C. Smith Therapist
and Wellbeing Consultant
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Articles Related to Health & Well-Being
Nutrition and Exercise for Healthy Mind & Body
Before embarking on any changes to your diet or exercise regime, such as those mentioned here, always consult your doctor or medical advisor first.
If food is not digested properly, the nutrients cannot reach the bloodstream through the 'pores' in the intestines and are wasted. Proper digestion, therefore, is not just a matter of preventing discomfort... it is essential for our health and well-being.
Enzymes are protein molecules that digest our food., destroy toxins, metabolise starch and proteins and break down fats and cellulose. There are over 2,000 of them in our body. Cooking, freezing and processing easily destroy enzymes... so are only available from fresh raw foods.
It is known that 'Free Radicals' are harmful substances that can cause cell damage and diseases such as cancer. Antioxidants, found naturally in many fruit and vegetables etc. can provide protection against free radicals. Vitamins A, C and E and the mineral Selenium are examples of antioxidants.
Muscle is 3 times as heavy as fat and it metabolises food better - so it's not just your weight that matters but also how you look and feel. You may find that weight does reduce naturally if you are overweight to start with, but concentrate more on how you look and feel.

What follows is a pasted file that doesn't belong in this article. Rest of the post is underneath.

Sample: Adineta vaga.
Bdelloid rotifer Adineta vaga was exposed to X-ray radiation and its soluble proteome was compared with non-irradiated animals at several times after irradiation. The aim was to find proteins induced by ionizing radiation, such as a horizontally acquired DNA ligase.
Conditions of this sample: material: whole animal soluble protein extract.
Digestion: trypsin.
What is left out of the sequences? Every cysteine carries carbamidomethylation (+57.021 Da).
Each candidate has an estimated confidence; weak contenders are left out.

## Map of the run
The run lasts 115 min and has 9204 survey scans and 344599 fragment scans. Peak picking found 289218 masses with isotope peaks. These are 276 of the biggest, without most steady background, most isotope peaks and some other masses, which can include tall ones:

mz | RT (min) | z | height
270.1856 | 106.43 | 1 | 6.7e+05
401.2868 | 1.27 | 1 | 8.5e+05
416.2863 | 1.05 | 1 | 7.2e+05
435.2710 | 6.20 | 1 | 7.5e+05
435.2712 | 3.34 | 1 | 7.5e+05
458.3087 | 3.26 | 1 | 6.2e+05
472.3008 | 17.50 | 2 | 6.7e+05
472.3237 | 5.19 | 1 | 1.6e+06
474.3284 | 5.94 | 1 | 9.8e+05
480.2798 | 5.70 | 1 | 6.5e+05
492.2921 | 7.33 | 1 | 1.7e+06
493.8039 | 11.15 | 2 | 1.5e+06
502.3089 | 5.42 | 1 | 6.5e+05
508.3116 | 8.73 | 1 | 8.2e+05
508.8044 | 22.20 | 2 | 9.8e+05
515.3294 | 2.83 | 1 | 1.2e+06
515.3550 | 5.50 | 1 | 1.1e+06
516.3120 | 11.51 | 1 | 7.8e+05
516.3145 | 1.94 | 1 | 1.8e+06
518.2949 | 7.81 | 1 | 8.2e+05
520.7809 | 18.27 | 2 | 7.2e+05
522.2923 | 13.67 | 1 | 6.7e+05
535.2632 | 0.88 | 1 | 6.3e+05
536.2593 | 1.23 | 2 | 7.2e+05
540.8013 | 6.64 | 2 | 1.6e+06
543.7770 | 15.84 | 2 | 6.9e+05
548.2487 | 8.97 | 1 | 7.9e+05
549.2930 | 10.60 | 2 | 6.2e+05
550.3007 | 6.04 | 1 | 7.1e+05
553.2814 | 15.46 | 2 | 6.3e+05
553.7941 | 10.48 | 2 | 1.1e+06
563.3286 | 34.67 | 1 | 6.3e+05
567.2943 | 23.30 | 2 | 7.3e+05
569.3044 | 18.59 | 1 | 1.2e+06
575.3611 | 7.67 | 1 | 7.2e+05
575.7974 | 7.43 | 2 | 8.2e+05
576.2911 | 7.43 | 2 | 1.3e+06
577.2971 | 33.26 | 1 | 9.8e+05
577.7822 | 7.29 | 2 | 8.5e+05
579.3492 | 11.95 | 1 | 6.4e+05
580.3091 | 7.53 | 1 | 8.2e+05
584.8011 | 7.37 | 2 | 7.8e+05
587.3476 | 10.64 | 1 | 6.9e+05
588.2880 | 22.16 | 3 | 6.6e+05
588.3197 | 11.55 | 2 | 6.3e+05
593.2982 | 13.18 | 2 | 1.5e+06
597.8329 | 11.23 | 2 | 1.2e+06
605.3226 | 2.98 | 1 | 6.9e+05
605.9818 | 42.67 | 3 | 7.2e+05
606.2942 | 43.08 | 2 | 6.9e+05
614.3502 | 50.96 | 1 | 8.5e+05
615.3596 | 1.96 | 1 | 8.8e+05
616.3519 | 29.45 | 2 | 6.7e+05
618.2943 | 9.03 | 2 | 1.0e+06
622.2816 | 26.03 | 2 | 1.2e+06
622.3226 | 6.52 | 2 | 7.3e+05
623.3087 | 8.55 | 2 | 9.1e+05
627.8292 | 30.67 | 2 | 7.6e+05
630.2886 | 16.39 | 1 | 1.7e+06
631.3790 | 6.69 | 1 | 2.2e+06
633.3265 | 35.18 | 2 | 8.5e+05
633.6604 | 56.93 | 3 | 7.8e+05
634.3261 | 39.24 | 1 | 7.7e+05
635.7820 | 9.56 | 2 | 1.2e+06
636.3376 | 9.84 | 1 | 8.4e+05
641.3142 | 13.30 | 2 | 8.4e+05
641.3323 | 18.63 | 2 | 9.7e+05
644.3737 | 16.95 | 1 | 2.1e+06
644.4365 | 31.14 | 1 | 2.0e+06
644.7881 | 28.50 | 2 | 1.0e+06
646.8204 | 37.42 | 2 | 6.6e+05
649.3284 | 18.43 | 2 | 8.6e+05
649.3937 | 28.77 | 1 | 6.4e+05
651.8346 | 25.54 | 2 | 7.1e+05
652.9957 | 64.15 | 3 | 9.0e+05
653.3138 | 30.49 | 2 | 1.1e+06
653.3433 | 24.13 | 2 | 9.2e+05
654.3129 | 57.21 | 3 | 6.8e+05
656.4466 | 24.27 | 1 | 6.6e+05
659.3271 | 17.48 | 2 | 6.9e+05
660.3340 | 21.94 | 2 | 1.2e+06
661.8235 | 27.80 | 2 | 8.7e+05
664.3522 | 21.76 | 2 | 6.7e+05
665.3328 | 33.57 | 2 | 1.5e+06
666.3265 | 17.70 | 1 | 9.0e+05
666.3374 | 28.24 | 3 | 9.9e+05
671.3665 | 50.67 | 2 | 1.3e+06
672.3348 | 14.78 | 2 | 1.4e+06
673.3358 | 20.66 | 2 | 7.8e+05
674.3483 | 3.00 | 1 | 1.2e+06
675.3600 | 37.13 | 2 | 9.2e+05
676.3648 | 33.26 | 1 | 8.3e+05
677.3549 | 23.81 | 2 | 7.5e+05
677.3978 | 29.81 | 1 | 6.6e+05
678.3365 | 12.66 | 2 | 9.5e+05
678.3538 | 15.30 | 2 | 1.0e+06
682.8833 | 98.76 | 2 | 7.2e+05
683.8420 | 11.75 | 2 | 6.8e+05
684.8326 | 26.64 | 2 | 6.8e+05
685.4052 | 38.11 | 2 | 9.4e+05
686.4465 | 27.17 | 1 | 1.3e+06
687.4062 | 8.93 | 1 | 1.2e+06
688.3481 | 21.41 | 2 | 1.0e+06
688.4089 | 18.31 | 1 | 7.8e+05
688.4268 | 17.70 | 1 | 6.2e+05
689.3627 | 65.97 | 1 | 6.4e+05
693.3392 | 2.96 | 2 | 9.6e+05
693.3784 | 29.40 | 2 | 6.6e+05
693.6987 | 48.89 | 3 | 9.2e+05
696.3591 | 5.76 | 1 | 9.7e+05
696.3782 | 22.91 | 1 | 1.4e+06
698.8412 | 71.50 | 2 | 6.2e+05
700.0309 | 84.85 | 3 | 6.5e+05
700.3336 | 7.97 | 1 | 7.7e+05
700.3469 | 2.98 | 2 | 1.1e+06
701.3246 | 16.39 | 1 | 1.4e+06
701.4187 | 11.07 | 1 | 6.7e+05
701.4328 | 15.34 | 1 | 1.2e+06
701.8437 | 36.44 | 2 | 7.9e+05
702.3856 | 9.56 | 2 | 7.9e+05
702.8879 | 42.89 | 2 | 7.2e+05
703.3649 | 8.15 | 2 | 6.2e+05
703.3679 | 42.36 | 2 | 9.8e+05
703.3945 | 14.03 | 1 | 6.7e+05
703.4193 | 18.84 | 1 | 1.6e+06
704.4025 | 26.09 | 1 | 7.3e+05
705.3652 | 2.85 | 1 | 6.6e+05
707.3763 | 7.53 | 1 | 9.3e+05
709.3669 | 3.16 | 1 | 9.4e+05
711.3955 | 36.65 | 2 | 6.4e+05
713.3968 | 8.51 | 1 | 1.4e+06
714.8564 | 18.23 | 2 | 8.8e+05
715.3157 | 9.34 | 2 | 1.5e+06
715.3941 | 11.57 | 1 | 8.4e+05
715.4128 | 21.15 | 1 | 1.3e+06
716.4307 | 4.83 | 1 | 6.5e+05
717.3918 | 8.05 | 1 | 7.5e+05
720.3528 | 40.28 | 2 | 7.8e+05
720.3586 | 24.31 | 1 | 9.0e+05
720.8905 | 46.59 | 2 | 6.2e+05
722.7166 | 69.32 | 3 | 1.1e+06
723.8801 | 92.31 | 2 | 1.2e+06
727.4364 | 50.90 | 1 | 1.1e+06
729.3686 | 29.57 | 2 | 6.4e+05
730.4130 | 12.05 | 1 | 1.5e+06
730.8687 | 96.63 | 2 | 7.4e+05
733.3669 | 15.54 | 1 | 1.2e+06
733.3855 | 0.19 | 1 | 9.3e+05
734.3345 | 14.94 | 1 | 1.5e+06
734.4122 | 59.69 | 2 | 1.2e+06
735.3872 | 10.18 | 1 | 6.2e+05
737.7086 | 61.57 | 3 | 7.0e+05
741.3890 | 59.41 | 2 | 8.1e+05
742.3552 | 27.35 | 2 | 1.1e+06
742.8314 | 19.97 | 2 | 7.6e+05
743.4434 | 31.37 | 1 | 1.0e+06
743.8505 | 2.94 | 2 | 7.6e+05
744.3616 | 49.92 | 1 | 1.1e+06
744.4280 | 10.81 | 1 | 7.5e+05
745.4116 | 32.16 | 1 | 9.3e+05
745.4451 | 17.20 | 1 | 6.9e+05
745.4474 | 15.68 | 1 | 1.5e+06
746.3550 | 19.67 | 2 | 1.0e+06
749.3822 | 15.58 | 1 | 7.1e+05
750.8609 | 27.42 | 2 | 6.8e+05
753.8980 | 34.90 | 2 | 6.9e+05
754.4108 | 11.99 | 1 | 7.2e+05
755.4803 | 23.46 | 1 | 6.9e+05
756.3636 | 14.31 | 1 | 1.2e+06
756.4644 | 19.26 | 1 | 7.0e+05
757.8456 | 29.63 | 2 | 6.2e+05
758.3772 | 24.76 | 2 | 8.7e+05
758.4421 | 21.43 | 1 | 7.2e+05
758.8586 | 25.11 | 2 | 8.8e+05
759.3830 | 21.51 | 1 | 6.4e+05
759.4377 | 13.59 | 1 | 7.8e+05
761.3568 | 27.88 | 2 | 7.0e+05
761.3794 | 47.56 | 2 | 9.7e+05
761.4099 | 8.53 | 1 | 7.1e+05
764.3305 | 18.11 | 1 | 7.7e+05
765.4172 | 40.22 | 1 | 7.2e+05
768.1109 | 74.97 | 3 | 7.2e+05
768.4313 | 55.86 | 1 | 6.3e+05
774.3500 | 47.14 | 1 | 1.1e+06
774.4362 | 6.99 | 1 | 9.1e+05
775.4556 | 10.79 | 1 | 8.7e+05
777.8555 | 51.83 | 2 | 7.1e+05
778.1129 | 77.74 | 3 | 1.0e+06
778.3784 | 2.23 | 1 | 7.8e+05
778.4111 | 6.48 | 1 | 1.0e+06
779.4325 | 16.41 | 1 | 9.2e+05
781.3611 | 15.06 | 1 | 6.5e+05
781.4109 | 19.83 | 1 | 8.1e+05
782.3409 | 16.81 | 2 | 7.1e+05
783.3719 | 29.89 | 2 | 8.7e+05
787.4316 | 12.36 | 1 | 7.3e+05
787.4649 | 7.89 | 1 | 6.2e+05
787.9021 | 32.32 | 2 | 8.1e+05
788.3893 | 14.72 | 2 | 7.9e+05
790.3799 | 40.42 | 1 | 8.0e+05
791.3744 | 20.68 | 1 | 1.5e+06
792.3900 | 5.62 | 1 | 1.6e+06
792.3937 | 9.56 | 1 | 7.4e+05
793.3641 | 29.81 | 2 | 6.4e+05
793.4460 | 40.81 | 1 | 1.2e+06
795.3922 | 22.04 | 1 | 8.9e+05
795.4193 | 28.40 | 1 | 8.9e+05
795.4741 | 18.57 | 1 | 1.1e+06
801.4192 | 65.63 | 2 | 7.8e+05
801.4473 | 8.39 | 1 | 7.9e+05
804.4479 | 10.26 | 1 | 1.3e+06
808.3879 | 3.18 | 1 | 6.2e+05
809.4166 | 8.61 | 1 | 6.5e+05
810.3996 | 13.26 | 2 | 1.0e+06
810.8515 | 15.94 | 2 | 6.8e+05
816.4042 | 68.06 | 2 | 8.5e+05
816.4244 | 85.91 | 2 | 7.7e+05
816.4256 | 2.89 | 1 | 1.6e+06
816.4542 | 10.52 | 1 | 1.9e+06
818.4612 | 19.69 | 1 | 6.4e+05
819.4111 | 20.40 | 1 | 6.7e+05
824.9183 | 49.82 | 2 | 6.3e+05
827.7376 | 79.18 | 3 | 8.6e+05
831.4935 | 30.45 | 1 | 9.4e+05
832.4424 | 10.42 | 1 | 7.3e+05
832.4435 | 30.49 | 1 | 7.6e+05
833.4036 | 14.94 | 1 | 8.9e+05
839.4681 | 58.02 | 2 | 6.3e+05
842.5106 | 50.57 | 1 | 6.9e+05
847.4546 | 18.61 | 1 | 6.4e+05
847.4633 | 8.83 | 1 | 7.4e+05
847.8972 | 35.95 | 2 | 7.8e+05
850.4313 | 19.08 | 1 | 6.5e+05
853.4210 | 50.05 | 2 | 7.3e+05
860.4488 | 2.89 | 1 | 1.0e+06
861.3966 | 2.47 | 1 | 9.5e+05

Remember that when people cut down their calorie intake (by dieting too much) the body responds by slowing down metabolism - by as much as 20% - resulting in more of your food intake being stored as fat! This is your body's natural defence mechanism against starvation. You don't have to starve yourself to eat healthily. We have known for years that (in general) dieting doesn't work!
Decide how hungry you are on a scale of 1-10 (with 1 being 'stuffed' and 10 being 'starving'). Only eat if you are at least a five or six on that scale. Many people don't even know when they are hungry - we have so much food available that we have lost this ability.
Our systems, over the years, have lost the sensitivity to differentiate between hunger and thirst - so when you feel hungry in between meals drink half a glass of water (or cranberry water) first and wait five minutes - you may find you weren't actually hungry at all. If you are hungry, see 'Snacks' below.